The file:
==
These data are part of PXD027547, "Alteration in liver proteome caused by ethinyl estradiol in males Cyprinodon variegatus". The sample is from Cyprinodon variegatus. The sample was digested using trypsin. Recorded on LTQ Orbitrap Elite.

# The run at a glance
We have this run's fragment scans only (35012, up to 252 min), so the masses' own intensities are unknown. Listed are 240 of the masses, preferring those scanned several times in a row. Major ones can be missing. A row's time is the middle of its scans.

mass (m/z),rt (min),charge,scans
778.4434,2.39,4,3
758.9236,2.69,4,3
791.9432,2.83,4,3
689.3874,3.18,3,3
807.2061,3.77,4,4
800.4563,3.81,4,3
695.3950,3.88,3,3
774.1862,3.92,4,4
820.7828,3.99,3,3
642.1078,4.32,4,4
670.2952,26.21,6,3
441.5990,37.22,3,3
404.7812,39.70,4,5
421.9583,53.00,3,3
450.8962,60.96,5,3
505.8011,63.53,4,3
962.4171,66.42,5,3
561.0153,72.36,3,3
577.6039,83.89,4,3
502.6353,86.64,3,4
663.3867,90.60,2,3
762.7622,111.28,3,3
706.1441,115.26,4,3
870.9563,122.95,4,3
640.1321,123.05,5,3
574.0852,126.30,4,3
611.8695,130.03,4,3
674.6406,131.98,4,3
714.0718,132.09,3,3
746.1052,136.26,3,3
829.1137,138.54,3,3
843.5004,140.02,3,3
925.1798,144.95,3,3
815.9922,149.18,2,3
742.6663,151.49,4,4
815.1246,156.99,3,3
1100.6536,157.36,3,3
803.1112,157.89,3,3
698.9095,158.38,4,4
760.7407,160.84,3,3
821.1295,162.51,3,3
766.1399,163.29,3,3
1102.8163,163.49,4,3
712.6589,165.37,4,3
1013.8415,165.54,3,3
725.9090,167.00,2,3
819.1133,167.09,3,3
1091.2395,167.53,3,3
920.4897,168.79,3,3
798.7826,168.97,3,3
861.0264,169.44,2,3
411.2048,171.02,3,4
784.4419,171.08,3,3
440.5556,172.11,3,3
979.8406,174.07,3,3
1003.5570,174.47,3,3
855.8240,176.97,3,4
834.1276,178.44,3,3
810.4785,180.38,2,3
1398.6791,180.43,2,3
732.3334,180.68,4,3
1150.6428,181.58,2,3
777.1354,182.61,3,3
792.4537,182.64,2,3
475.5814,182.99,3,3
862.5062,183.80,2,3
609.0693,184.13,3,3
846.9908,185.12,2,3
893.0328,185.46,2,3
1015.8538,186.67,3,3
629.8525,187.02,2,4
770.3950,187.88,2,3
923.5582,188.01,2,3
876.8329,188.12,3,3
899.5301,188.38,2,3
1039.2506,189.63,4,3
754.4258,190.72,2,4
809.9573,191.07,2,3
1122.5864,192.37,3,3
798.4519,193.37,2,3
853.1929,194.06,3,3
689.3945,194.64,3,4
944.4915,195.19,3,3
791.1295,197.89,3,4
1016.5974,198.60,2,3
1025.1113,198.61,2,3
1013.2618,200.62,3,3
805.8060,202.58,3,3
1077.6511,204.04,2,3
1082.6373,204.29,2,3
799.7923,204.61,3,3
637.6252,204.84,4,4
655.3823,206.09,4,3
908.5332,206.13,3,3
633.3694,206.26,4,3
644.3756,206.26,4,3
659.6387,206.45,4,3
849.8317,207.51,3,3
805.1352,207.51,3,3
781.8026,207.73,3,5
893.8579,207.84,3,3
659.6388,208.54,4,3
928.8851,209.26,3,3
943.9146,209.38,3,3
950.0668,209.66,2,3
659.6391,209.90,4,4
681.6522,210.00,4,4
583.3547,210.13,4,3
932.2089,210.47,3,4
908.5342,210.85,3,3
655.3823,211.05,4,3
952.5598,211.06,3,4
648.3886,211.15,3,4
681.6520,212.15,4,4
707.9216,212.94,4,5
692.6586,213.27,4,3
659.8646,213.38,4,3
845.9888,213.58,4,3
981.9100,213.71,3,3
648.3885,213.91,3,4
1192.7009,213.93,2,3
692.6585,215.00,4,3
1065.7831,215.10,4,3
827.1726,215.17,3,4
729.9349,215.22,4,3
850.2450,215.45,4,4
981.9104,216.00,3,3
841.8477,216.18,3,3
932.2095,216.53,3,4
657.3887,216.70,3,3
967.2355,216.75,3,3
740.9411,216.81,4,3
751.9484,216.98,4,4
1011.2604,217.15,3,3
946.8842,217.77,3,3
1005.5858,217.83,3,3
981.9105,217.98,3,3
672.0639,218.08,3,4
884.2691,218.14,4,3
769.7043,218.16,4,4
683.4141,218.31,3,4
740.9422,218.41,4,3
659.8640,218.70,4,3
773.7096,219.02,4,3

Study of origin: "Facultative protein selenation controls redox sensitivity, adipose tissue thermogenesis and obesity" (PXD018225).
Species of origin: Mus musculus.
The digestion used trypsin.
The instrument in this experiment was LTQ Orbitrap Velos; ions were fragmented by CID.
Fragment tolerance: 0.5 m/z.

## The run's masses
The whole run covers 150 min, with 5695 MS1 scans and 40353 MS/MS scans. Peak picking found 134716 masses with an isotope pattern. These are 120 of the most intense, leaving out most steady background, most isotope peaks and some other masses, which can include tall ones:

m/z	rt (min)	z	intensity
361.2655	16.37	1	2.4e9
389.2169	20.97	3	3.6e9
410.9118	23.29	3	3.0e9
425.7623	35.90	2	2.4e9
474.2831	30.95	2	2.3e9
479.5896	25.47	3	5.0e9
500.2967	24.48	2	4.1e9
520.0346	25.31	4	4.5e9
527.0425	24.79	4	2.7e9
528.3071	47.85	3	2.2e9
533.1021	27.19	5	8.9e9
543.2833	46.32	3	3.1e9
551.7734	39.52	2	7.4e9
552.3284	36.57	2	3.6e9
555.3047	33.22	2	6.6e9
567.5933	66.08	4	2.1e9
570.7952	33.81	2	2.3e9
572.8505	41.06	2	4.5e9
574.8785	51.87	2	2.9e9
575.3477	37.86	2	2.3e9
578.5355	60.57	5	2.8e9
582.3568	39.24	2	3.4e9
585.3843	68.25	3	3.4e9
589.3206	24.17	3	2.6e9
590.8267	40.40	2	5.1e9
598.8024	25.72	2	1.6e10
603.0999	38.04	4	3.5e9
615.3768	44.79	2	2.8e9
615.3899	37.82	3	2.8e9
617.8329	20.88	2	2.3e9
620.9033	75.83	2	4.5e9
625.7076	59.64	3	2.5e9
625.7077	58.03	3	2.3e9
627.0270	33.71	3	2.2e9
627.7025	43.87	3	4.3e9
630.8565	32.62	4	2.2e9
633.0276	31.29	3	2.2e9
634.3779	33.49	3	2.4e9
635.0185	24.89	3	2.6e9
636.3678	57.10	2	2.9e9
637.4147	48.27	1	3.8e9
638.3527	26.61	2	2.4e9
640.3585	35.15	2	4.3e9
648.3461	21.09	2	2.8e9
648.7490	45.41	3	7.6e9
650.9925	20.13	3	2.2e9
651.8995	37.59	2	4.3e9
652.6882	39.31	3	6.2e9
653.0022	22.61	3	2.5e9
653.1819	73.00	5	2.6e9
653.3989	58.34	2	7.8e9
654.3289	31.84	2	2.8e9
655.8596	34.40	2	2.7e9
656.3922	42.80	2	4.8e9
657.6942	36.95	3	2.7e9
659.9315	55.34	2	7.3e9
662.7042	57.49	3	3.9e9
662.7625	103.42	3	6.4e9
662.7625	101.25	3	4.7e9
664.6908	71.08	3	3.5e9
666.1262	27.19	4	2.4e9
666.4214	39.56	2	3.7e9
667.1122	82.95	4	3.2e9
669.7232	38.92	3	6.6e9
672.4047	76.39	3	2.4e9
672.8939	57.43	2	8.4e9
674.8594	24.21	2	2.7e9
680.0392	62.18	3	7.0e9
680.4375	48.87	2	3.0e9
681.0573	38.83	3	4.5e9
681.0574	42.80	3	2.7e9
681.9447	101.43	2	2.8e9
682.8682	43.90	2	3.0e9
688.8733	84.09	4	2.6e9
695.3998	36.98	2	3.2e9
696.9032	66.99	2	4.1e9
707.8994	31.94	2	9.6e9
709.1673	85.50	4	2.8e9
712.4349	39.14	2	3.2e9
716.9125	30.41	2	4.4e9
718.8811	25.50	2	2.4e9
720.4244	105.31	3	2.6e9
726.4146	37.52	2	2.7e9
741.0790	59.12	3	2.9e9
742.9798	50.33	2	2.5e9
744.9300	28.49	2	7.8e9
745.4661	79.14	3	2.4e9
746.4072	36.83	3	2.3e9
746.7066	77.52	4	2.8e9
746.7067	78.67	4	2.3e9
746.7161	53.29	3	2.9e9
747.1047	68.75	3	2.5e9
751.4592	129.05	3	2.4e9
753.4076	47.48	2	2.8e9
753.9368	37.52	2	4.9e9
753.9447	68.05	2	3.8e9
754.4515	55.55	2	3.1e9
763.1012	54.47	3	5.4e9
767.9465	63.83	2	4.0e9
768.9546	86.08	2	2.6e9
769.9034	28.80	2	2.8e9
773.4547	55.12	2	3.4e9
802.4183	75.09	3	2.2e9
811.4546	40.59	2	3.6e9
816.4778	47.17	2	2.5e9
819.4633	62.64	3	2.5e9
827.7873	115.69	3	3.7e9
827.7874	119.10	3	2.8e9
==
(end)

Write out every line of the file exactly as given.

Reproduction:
These data are part of PXD027547, "Alteration in liver proteome caused by ethinyl estradiol in males Cyprinodon variegatus". The sample is from Cyprinodon variegatus. The sample was digested using trypsin. Recorded on LTQ Orbitrap Elite.

# The run at a glance
We have this run's fragment scans only (35012, up to 252 min), so the masses' own intensities are unknown. Listed are 240 of the masses, preferring those scanned several times in a row. Major ones can be missing. A row's time is the middle of its scans.

mass (m/z),rt (min),charge,scans
778.4434,2.39,4,3
758.9236,2.69,4,3
791.9432,2.83,4,3
689.3874,3.18,3,3
807.2061,3.77,4,4
800.4563,3.81,4,3
695.3950,3.88,3,3
774.1862,3.92,4,4
820.7828,3.99,3,3
642.1078,4.32,4,4
670.2952,26.21,6,3
441.5990,37.22,3,3
404.7812,39.70,4,5
421.9583,53.00,3,3
450.8962,60.96,5,3
505.8011,63.53,4,3
962.4171,66.42,5,3
561.0153,72.36,3,3
577.6039,83.89,4,3
502.6353,86.64,3,4
663.3867,90.60,2,3
762.7622,111.28,3,3
706.1441,115.26,4,3
870.9563,122.95,4,3
640.1321,123.05,5,3
574.0852,126.30,4,3
611.8695,130.03,4,3
674.6406,131.98,4,3
714.0718,132.09,3,3
746.1052,136.26,3,3
829.1137,138.54,3,3
843.5004,140.02,3,3
925.1798,144.95,3,3
815.9922,149.18,2,3
742.6663,151.49,4,4
815.1246,156.99,3,3
1100.6536,157.36,3,3
803.1112,157.89,3,3
698.9095,158.38,4,4
760.7407,160.84,3,3
821.1295,162.51,3,3
766.1399,163.29,3,3
1102.8163,163.49,4,3
712.6589,165.37,4,3
1013.8415,165.54,3,3
725.9090,167.00,2,3
819.1133,167.09,3,3
1091.2395,167.53,3,3
920.4897,168.79,3,3
798.7826,168.97,3,3
861.0264,169.44,2,3
411.2048,171.02,3,4
784.4419,171.08,3,3
440.5556,172.11,3,3
979.8406,174.07,3,3
1003.5570,174.47,3,3
855.8240,176.97,3,4
834.1276,178.44,3,3
810.4785,180.38,2,3
1398.6791,180.43,2,3
732.3334,180.68,4,3
1150.6428,181.58,2,3
777.1354,182.61,3,3
792.4537,182.64,2,3
475.5814,182.99,3,3
862.5062,183.80,2,3
609.0693,184.13,3,3
846.9908,185.12,2,3
893.0328,185.46,2,3
1015.8538,186.67,3,3
629.8525,187.02,2,4
770.3950,187.88,2,3
923.5582,188.01,2,3
876.8329,188.12,3,3
899.5301,188.38,2,3
1039.2506,189.63,4,3
754.4258,190.72,2,4
809.9573,191.07,2,3
1122.5864,192.37,3,3
798.4519,193.37,2,3
853.1929,194.06,3,3
689.3945,194.64,3,4
944.4915,195.19,3,3
791.1295,197.89,3,4
1016.5974,198.60,2,3
1025.1113,198.61,2,3
1013.2618,200.62,3,3
805.8060,202.58,3,3
1077.6511,204.04,2,3
1082.6373,204.29,2,3
799.7923,204.61,3,3
637.6252,204.84,4,4
655.3823,206.09,4,3
908.5332,206.13,3,3
633.3694,206.26,4,3
644.3756,206.26,4,3
659.6387,206.45,4,3
849.8317,207.51,3,3
805.1352,207.51,3,3
781.8026,207.73,3,5
893.8579,207.84,3,3
659.6388,208.54,4,3
928.8851,209.26,3,3
943.9146,209.38,3,3
950.0668,209.66,2,3
659.6391,209.90,4,4
681.6522,210.00,4,4
583.3547,210.13,4,3
932.2089,210.47,3,4
908.5342,210.85,3,3
655.3823,211.05,4,3
952.5598,211.06,3,4
648.3886,211.15,3,4
681.6520,212.15,4,4
707.9216,212.94,4,5
692.6586,213.27,4,3
659.8646,213.38,4,3
845.9888,213.58,4,3
981.9100,213.71,3,3
648.3885,213.91,3,4
1192.7009,213.93,2,3
692.6585,215.00,4,3
1065.7831,215.10,4,3
827.1726,215.17,3,4
729.9349,215.22,4,3
850.2450,215.45,4,4
981.9104,216.00,3,3
841.8477,216.18,3,3
932.2095,216.53,3,4
657.3887,216.70,3,3
967.2355,216.75,3,3
740.9411,216.81,4,3
751.9484,216.98,4,4
1011.2604,217.15,3,3
946.8842,217.77,3,3
1005.5858,217.83,3,3
981.9105,217.98,3,3
672.0639,218.08,3,4
884.2691,218.14,4,3
769.7043,218.16,4,4
683.4141,218.31,3,4
740.9422,218.41,4,3
659.8640,218.70,4,3
773.7096,219.02,4,3

Study of origin: "Facultative protein selenation controls redox sensitivity, adipose tissue thermogenesis and obesity" (PXD018225).
Species of origin: Mus musculus.
The digestion used trypsin.
The instrument in this experiment was LTQ Orbitrap Velos; ions were fragmented by CID.
Fragment tolerance: 0.5 m/z.

## The run's masses
The whole run covers 150 min, with 5695 MS1 scans and 40353 MS/MS scans. Peak picking found 134716 masses with an isotope pattern. These are 120 of the most intense, leaving out most steady background, most isotope peaks and some other masses, which can include tall ones:

m/z	rt (min)	z	intensity
361.2655	16.37	1	2.4e9
389.2169	20.97	3	3.6e9
410.9118	23.29	3	3.0e9
425.7623	35.90	2	2.4e9
474.2831	30.95	2	2.3e9
479.5896	25.47	3	5.0e9
500.2967	24.48	2	4.1e9
520.0346	25.31	4	4.5e9
527.0425	24.79	4	2.7e9
528.3071	47.85	3	2.2e9
533.1021	27.19	5	8.9e9
543.2833	46.32	3	3.1e9
551.7734	39.52	2	7.4e9
552.3284	36.57	2	3.6e9
555.3047	33.22	2	6.6e9
567.5933	66.08	4	2.1e9
570.7952	33.81	2	2.3e9
572.8505	41.06	2	4.5e9
574.8785	51.87	2	2.9e9
575.3477	37.86	2	2.3e9
578.5355	60.57	5	2.8e9
582.3568	39.24	2	3.4e9
585.3843	68.25	3	3.4e9
589.3206	24.17	3	2.6e9
590.8267	40.40	2	5.1e9
598.8024	25.72	2	1.6e10
603.0999	38.04	4	3.5e9
615.3768	44.79	2	2.8e9
615.3899	37.82	3	2.8e9
617.8329	20.88	2	2.3e9
620.9033	75.83	2	4.5e9
625.7076	59.64	3	2.5e9
625.7077	58.03	3	2.3e9
627.0270	33.71	3	2.2e9
627.7025	43.87	3	4.3e9
630.8565	32.62	4	2.2e9
633.0276	31.29	3	2.2e9
634.3779	33.49	3	2.4e9
635.0185	24.89	3	2.6e9
636.3678	57.10	2	2.9e9
637.4147	48.27	1	3.8e9
638.3527	26.61	2	2.4e9
640.3585	35.15	2	4.3e9
648.3461	21.09	2	2.8e9
648.7490	45.41	3	7.6e9
650.9925	20.13	3	2.2e9
651.8995	37.59	2	4.3e9
652.6882	39.31	3	6.2e9
653.0022	22.61	3	2.5e9
653.1819	73.00	5	2.6e9
653.3989	58.34	2	7.8e9
654.3289	31.84	2	2.8e9
655.8596	34.40	2	2.7e9
656.3922	42.80	2	4.8e9
657.6942	36.95	3	2.7e9
659.9315	55.34	2	7.3e9
662.7042	57.49	3	3.9e9
662.7625	103.42	3	6.4e9
662.7625	101.25	3	4.7e9
664.6908	71.08	3	3.5e9
666.1262	27.19	4	2.4e9
666.4214	39.56	2	3.7e9
667.1122	82.95	4	3.2e9
669.7232	38.92	3	6.6e9
672.4047	76.39	3	2.4e9
672.8939	57.43	2	8.4e9
674.8594	24.21	2	2.7e9
680.0392	62.18	3	7.0e9
680.4375	48.87	2	3.0e9
681.0573	38.83	3	4.5e9
681.0574	42.80	3	2.7e9
681.9447	101.43	2	2.8e9
682.8682	43.90	2	3.0e9
688.8733	84.09	4	2.6e9
695.3998	36.98	2	3.2e9
696.9032	66.99	2	4.1e9
707.8994	31.94	2	9.6e9
709.1673	85.50	4	2.8e9
712.4349	39.14	2	3.2e9
716.9125	30.41	2	4.4e9
718.8811	25.50	2	2.4e9
720.4244	105.31	3	2.6e9
726.4146	37.52	2	2.7e9
741.0790	59.12	3	2.9e9
742.9798	50.33	2	2.5e9
744.9300	28.49	2	7.8e9
745.4661	79.14	3	2.4e9
746.4072	36.83	3	2.3e9
746.7066	77.52	4	2.8e9
746.7067	78.67	4	2.3e9
746.7161	53.29	3	2.9e9
747.1047	68.75	3	2.5e9
751.4592	129.05	3	2.4e9
753.4076	47.48	2	2.8e9
753.9368	37.52	2	4.9e9
753.9447	68.05	2	3.8e9
754.4515	55.55	2	3.1e9
763.1012	54.47	3	5.4e9
767.9465	63.83	2	4.0e9
768.9546	86.08	2	2.6e9
769.9034	28.80	2	2.8e9
773.4547	55.12	2	3.4e9
802.4183	75.09	3	2.2e9
811.4546	40.59	2	3.6e9
816.4778	47.17	2	2.5e9
819.4633	62.64	3	2.5e9
827.7873	115.69	3	3.7e9
827.7874	119.10	3	2.8e9